"The conclusion is unavoidable that as infants were circumcised under the former dispensation they are to be baptized under the present." Why so! If the dispensations are two, why must the subjects be the same in both? Could not he who formed the dispensation determine otherwise? Could he not? Is it not possible that he may have done so? It is possible, to say the least. Then those who say that he has not changed the subjects must prove their position. Bold affirmation will not pass current. But this belongs rather to another section. The proposition really before us is -
Baptism has come in room of circumcision - infants were circumcised - therefore they ought to be baptized.
It has been well said that "a more humiliating proof of the extent to which human reason has been wrecked and man made the dupe of error could hardly be adduced than is found in the fact that this argument has ever found a human being to propound it. Yet, by many it has been relied on as though it were an oracle from heaven. On the score of merit it is entitled to no notice whatever. The sole reason for referring to it is its popularity with those who practice infant baptism. 'Baptism has come in the room of circumcision.' Is this true? And if so, how can we know the fact? Has baptism come in the room of anything? A more groundless assumption cannot be imagined. As truly could it be said that baptism came in the room of Aaron's calf. Baptism has come in the room of nothing. Hence it cannot have come in the room of circumcision."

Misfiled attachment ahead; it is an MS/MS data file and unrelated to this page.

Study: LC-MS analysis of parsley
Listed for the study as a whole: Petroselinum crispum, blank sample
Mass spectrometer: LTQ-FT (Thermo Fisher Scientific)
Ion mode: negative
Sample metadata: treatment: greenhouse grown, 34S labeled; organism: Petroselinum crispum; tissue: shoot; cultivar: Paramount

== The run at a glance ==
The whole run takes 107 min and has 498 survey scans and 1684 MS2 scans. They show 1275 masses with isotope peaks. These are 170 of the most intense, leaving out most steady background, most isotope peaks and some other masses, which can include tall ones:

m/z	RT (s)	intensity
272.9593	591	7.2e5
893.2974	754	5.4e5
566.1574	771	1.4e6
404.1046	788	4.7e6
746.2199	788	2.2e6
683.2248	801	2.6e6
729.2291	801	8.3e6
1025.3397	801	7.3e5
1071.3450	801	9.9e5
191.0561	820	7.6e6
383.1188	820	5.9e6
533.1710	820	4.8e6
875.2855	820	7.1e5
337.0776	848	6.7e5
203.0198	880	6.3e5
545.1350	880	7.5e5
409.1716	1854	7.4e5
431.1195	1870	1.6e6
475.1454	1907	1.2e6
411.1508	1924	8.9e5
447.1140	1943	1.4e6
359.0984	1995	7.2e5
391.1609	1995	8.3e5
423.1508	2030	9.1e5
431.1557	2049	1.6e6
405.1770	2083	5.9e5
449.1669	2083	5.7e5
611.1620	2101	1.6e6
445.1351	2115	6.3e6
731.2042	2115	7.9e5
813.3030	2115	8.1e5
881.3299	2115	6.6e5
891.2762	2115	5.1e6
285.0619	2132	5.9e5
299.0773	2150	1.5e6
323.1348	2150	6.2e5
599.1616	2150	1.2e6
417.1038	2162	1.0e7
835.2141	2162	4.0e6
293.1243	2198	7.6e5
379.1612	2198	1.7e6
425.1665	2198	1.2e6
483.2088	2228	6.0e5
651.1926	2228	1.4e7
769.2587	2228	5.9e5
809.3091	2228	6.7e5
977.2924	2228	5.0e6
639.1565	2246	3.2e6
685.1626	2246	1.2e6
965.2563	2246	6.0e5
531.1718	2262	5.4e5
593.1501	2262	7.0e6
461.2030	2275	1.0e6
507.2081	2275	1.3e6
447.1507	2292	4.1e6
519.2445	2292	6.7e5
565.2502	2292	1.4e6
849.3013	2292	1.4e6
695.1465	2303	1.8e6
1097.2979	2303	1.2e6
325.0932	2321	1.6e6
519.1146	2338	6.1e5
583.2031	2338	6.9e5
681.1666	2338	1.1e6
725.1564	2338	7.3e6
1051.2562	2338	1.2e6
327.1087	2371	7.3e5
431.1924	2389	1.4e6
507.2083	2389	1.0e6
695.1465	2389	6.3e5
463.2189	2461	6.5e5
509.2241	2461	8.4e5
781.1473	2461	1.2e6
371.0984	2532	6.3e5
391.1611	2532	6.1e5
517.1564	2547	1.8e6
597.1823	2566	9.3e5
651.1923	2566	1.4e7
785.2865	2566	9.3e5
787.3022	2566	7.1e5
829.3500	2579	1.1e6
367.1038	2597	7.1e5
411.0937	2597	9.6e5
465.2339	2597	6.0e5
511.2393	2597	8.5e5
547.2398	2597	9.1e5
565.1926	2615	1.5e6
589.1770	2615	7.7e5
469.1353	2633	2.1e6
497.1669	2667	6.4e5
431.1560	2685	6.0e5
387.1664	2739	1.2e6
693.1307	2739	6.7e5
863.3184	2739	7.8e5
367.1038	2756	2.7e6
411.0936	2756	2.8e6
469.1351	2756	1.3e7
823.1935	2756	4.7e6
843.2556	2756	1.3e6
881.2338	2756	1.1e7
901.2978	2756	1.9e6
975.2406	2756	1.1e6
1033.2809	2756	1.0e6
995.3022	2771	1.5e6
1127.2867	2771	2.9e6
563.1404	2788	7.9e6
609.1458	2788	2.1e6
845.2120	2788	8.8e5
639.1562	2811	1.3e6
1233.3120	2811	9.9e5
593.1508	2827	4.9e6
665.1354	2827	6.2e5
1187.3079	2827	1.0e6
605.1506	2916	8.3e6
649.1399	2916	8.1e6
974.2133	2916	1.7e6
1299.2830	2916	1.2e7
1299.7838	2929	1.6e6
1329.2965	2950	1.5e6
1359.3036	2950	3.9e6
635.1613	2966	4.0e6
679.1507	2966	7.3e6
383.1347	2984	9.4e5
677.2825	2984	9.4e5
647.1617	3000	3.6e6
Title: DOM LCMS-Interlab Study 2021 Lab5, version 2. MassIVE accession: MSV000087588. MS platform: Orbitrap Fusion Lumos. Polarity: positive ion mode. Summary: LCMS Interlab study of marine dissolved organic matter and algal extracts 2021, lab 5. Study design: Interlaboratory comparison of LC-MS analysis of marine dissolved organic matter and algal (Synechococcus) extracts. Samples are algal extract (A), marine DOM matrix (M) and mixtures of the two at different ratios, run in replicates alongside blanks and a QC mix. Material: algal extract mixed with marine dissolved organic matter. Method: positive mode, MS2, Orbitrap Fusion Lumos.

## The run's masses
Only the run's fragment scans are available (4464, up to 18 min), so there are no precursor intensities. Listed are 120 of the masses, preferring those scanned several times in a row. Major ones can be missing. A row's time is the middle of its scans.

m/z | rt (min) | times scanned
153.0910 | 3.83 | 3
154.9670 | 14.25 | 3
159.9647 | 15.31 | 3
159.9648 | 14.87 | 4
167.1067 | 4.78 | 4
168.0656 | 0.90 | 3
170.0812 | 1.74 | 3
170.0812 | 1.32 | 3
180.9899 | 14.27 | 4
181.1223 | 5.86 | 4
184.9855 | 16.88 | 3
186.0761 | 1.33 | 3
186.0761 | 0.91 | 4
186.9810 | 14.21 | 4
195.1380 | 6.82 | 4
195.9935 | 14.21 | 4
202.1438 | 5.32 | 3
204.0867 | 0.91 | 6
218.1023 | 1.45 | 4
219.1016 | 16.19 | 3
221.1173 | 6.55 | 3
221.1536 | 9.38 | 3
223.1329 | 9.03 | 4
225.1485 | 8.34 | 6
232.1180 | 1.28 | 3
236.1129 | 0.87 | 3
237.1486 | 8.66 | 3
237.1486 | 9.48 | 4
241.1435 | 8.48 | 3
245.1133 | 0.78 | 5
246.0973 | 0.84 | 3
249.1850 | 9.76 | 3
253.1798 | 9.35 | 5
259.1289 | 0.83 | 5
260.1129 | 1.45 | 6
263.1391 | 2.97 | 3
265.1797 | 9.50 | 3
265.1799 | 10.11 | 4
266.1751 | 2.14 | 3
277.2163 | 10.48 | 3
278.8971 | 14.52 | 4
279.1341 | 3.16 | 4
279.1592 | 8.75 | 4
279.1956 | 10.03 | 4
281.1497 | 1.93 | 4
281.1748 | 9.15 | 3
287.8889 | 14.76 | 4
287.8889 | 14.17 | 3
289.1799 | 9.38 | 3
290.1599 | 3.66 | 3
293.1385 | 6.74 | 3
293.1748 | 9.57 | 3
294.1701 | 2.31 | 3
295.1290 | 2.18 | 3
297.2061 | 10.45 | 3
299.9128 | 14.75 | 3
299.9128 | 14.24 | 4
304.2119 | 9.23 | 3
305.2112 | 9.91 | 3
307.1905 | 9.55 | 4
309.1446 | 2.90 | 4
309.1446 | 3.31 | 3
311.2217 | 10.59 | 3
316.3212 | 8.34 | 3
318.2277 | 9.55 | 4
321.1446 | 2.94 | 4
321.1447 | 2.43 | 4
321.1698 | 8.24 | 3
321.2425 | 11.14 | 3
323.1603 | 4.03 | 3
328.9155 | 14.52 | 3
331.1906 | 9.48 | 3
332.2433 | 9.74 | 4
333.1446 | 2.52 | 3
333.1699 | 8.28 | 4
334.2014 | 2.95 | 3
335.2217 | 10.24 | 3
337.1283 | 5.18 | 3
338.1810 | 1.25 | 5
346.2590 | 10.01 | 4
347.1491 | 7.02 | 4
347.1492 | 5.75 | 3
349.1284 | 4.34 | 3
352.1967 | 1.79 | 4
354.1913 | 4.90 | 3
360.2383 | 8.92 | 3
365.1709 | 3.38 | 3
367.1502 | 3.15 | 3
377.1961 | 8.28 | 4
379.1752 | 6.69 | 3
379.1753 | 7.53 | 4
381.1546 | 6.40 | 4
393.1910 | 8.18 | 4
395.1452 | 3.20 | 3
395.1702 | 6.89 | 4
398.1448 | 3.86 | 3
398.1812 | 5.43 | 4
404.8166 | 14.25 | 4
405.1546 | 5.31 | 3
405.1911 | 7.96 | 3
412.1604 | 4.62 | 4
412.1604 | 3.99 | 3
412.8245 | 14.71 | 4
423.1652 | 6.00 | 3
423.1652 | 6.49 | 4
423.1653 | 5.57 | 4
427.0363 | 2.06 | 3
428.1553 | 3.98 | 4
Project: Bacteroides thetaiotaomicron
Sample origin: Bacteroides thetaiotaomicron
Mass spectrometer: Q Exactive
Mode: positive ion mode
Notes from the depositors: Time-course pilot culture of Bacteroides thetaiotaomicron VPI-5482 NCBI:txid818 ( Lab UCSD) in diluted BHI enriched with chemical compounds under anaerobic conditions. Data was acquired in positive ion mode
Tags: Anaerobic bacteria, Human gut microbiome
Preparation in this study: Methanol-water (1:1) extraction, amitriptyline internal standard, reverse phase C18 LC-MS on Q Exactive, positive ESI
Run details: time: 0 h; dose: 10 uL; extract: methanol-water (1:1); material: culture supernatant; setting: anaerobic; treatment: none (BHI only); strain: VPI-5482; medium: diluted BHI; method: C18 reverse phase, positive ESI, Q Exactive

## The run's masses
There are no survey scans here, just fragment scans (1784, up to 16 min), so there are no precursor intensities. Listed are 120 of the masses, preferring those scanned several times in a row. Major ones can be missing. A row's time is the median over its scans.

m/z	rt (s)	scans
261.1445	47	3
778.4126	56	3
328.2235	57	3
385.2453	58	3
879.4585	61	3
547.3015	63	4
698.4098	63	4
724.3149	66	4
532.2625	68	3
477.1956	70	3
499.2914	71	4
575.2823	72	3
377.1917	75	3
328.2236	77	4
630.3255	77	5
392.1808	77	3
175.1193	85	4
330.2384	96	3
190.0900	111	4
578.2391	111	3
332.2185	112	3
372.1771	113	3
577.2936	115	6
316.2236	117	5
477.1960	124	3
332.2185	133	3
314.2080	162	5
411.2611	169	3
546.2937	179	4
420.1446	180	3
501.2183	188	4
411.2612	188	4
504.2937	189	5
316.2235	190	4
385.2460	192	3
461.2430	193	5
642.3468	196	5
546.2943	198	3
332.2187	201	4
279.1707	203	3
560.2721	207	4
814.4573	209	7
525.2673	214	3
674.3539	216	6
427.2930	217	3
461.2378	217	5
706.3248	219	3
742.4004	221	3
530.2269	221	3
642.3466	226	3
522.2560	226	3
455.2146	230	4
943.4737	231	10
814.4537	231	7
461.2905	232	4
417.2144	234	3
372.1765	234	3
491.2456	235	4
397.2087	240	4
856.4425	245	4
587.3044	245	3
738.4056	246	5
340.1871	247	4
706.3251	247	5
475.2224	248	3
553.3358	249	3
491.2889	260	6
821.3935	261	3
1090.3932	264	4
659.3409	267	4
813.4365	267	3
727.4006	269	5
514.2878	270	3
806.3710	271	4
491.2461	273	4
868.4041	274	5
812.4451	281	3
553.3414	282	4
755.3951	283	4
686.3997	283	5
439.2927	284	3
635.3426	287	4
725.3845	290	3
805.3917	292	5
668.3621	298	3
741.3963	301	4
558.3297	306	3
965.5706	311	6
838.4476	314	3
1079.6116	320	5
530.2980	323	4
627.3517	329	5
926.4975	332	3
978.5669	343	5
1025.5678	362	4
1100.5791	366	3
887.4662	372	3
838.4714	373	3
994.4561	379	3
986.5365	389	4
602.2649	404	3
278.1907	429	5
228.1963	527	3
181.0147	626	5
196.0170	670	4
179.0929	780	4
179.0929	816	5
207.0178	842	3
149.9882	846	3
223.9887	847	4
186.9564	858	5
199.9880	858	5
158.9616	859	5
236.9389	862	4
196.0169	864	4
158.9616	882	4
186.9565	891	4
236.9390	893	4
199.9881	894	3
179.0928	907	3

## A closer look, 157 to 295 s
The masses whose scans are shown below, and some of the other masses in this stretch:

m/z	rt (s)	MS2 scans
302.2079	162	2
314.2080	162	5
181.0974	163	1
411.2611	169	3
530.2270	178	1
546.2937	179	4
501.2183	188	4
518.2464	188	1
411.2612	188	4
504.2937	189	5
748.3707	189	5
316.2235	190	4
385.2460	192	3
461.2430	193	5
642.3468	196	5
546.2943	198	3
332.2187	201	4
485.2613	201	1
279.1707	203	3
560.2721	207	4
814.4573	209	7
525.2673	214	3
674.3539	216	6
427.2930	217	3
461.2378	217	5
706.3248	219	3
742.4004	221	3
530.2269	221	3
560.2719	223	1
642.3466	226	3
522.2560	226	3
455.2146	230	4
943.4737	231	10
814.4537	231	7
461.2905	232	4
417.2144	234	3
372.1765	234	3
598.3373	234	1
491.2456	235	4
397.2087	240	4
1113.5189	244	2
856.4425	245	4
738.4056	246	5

The one text generally referred to in support of this baseless theory is Col. ii. 11-12, where in one verse the Christian is said to be "Circumcised with the circumcision made without hands," and in the next, he is buried with Christ in baptism. This text is of course selected because there is no other in which circumcision and baptism are brought within a few lines of each other, and because there is no passage in which the one is made to stand for the other. The thing assumed, without a shade of foundation, is, that the circumcision of the one verse is the baptism named in the next verse. But not only are we destitute of all intimation that they are one, but nowhere is the one presented as a type of the other. Circumcision may have its anti-type, but baptism is not that antitype. If found at all, it appears in Rom. ii., "For he is not a Jew, who is one outwardly, neither is that circumcision which is outward in the flesh; but he is a Jew who is one inwardly, and circumcision is that of the heart, in the spirit, and not in the letter; whose praise is not of men, but of God." Circumcision, then, of the heart, and not immersion of the body, has come in the room of the outward circumcision. And truly thus we have a circumcision "made without hands," but never yet has baptism been administered without hands. When it is so performed we may think that Col. ii. 11 may refer to it.